REVIEW: "The Old Man and the Old Moon" at The Old Globe
PigPen Theatre Brings Laughter and Melodies to The Old Globe
"The Old Man and the Old Moon" at The Old Globe
Photos by Jim Cox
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How did the moon get its light? And why does it wax and wane in the night sky? These questions and more are answered in PigPen Theatre Company's latest production, The Old Man and the Old Moon, which is currently playing at The Old Globe theatre in Balboa Park. With warmth, humor, and versatility, this original production and West Coast premiere is a fun, family-friendly show.
The original story, written by PigPen Theatre Company itself, follows the Old Man (Ryan Melia), who spends his days refilling the moon with liquid light. One day, his wife (Alex Falberg)––wistful and yearning to explore the world––leaves for a 'round the world journey without warning, and all the Old Man can do is chase after her, hoping to find her once more. With slight humor and desperate deceit, the Old Man encounters a wide range of characters, including a story-loving first mate (Matt Nuernberger), a fish-catching dog (Dan Weschler), and a band of joyful sailors (Ben Ferguson, Curtis Gillen, and Arya Shahi). Co-directed by Stuart Carden, The Old Man and the Old Moon is a humorous look at a new folktale.
PigPen's polish and versatility is on full display here, as the company's seven actors all portray multiple characters throughout the production, each with different accents and mannerisms. With an intelligent script that brings minute details and anecdotes full circle, The Old Man and the Old Moon has the makings of a classic production.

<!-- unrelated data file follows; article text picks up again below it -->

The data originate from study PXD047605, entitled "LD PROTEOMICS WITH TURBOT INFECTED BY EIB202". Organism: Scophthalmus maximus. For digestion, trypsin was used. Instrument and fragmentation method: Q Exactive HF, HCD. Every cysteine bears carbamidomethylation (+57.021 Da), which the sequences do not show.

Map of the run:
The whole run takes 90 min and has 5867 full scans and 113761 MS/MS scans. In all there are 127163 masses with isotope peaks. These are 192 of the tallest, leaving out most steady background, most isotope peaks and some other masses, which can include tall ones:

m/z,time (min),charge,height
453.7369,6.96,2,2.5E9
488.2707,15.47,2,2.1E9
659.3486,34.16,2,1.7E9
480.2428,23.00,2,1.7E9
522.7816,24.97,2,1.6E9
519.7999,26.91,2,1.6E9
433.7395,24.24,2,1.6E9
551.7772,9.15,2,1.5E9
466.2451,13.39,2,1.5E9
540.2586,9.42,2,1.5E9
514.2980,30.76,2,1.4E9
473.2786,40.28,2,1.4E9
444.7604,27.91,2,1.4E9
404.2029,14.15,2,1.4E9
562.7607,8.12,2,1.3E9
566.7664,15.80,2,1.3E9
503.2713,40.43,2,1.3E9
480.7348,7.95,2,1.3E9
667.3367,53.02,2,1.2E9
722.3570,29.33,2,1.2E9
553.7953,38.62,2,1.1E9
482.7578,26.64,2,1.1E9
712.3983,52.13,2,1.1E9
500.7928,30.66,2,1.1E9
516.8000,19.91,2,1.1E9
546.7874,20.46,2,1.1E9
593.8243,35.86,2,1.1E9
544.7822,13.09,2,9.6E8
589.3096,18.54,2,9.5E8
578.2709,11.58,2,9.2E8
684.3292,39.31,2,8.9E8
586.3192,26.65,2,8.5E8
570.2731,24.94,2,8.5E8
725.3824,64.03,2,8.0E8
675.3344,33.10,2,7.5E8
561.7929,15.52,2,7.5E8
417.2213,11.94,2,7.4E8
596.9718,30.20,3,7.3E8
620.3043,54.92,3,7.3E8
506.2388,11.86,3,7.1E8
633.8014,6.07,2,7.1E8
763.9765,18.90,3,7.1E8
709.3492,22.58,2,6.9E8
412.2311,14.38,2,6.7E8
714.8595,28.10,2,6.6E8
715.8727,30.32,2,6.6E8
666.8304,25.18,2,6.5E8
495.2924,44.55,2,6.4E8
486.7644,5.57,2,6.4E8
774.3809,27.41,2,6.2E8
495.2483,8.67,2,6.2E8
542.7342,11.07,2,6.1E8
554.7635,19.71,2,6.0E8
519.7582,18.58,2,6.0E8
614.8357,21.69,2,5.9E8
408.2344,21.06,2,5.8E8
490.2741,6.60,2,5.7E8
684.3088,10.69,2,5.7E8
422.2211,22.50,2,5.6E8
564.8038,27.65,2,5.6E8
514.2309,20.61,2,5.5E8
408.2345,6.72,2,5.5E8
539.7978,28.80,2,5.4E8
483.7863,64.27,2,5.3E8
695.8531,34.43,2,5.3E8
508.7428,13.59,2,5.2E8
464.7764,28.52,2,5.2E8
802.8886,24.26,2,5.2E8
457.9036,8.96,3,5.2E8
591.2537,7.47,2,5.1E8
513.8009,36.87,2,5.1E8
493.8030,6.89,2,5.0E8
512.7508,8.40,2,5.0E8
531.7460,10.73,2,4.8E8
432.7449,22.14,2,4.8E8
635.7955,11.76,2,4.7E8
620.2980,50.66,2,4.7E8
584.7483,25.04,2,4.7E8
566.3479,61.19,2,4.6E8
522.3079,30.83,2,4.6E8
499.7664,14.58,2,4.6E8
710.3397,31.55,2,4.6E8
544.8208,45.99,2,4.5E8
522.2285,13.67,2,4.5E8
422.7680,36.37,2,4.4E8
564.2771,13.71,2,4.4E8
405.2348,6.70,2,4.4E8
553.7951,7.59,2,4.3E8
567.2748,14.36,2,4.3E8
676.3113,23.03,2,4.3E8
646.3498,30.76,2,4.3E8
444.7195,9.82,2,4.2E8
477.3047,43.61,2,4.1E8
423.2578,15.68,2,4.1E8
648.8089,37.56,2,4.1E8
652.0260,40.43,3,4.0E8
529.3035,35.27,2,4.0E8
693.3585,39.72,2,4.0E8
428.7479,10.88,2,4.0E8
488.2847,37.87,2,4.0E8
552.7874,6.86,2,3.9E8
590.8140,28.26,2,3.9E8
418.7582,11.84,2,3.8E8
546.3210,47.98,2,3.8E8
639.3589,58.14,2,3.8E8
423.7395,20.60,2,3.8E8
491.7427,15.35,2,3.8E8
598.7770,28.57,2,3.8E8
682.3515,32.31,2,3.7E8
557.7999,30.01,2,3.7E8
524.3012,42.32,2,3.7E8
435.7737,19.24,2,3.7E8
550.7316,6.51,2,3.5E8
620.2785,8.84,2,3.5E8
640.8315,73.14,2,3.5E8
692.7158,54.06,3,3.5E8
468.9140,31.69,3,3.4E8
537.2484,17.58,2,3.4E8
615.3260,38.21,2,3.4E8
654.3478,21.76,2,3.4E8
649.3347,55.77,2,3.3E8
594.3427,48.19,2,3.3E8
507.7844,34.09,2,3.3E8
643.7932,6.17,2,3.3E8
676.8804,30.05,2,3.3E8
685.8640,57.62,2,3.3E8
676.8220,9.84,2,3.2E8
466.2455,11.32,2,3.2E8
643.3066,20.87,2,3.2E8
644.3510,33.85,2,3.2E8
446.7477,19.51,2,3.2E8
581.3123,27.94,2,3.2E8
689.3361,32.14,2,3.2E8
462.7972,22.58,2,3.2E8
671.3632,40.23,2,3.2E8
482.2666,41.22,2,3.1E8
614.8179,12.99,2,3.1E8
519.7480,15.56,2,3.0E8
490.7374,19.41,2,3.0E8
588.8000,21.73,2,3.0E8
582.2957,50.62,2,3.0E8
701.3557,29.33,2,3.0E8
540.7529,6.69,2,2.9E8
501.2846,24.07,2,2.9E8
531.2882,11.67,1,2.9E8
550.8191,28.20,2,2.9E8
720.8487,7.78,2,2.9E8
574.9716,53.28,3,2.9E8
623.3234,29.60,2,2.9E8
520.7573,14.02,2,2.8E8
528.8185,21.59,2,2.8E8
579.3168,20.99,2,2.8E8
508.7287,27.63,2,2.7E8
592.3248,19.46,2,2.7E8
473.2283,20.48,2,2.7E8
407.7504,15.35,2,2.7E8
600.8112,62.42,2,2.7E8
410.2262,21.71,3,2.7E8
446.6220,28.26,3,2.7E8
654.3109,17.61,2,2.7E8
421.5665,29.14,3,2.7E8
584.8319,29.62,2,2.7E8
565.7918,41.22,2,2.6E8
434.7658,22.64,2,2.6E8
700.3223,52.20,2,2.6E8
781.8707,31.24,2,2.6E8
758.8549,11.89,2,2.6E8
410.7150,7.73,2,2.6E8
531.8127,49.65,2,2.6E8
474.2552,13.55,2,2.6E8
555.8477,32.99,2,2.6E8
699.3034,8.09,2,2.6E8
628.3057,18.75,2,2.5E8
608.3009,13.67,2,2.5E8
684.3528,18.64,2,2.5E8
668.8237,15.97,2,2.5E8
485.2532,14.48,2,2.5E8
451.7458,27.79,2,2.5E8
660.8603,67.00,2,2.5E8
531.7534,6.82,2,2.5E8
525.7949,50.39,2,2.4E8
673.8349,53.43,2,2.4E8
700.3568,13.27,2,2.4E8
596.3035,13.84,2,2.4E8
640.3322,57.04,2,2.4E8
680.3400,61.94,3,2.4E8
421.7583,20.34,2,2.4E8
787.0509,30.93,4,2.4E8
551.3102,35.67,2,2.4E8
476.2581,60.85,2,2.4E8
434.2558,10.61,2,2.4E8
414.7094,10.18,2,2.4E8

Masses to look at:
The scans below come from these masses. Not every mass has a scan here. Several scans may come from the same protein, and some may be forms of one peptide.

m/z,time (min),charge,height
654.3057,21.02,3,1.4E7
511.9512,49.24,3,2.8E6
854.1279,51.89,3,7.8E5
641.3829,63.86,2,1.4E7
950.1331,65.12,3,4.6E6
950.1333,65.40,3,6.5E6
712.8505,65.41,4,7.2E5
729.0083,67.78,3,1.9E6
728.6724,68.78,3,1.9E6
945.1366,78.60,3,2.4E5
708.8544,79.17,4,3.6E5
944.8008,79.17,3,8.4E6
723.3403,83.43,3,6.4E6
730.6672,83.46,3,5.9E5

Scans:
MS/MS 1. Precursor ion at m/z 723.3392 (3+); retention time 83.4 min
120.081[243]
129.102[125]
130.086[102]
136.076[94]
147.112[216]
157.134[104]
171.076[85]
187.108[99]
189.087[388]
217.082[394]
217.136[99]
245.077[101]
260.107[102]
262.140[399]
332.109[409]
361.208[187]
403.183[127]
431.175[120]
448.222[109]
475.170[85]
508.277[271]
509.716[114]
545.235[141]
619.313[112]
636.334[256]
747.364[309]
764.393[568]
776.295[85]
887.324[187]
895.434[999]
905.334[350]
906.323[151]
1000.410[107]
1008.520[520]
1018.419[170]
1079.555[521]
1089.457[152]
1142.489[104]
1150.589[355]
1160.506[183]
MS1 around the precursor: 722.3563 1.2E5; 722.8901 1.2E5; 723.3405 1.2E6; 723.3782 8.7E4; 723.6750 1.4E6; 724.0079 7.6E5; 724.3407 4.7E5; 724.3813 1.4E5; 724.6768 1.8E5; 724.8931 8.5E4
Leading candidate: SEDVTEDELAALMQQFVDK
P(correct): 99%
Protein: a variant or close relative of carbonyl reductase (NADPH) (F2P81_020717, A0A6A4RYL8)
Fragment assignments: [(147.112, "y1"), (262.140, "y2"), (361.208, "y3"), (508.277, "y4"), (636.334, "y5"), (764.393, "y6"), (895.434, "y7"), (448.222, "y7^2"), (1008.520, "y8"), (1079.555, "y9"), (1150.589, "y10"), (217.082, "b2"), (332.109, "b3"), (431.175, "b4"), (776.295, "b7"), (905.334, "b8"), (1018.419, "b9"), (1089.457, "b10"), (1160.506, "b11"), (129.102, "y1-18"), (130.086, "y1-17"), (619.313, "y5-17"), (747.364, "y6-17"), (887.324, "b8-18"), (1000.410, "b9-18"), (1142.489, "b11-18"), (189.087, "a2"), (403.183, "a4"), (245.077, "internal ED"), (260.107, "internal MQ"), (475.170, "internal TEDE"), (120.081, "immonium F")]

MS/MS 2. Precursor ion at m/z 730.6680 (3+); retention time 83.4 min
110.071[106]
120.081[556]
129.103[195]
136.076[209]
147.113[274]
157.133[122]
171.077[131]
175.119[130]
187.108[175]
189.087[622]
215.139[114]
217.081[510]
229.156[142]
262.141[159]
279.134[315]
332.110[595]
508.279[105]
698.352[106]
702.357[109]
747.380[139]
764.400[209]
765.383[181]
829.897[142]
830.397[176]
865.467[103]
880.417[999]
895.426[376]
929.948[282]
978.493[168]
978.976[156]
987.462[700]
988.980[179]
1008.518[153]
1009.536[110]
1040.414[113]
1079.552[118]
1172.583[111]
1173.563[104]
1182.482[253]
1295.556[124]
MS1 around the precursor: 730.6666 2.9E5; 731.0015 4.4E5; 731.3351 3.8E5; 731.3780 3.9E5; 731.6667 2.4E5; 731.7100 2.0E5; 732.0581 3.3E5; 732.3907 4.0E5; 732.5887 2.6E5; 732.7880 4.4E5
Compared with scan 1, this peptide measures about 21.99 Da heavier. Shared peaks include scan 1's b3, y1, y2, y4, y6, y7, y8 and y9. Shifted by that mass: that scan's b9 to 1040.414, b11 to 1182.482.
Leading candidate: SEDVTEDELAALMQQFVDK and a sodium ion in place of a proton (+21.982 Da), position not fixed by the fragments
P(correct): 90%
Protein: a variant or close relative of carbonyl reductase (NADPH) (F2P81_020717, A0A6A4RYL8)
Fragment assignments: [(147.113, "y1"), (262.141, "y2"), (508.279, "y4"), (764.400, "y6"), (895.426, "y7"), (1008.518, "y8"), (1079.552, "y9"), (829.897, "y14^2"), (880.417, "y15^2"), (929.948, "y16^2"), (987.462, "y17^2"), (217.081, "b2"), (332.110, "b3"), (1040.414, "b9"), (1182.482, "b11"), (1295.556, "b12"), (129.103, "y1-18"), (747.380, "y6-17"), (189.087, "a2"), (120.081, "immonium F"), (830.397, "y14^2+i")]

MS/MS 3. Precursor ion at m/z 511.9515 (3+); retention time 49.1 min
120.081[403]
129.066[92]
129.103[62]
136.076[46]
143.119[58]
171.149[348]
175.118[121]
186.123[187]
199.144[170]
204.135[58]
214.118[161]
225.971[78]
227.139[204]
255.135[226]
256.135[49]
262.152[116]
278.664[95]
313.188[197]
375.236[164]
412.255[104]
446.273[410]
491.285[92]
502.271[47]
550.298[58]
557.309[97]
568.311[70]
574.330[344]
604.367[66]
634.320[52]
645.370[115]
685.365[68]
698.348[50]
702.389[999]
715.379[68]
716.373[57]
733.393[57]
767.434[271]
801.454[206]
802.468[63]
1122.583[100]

This PigPen show isn't just a new folktale for families to pass down, however––it's also filled with a variety of original music. Songs range from folky with a Celtic lilt to mild rock to wistful ballads. Each member of PigPen Theatre Company plays an instrument––in fact, many of the members play more than one––to create catchy tunes with beautiful harmonies throughout.
PigPen Theatre Company originated at Carnegie Mellon School of Drama in 2007, and they have been creating masterful original productions together ever since. PigPen has been a critic's pick for the New York Times, the Boston Globe, and the Chicago Tribune. The company has released two albums (Bremen and Whole Sun). Performing with a rambunctious glee, watching a PigPen production is akin to watching well-rehearsed children play in a puppet-laden sandbox.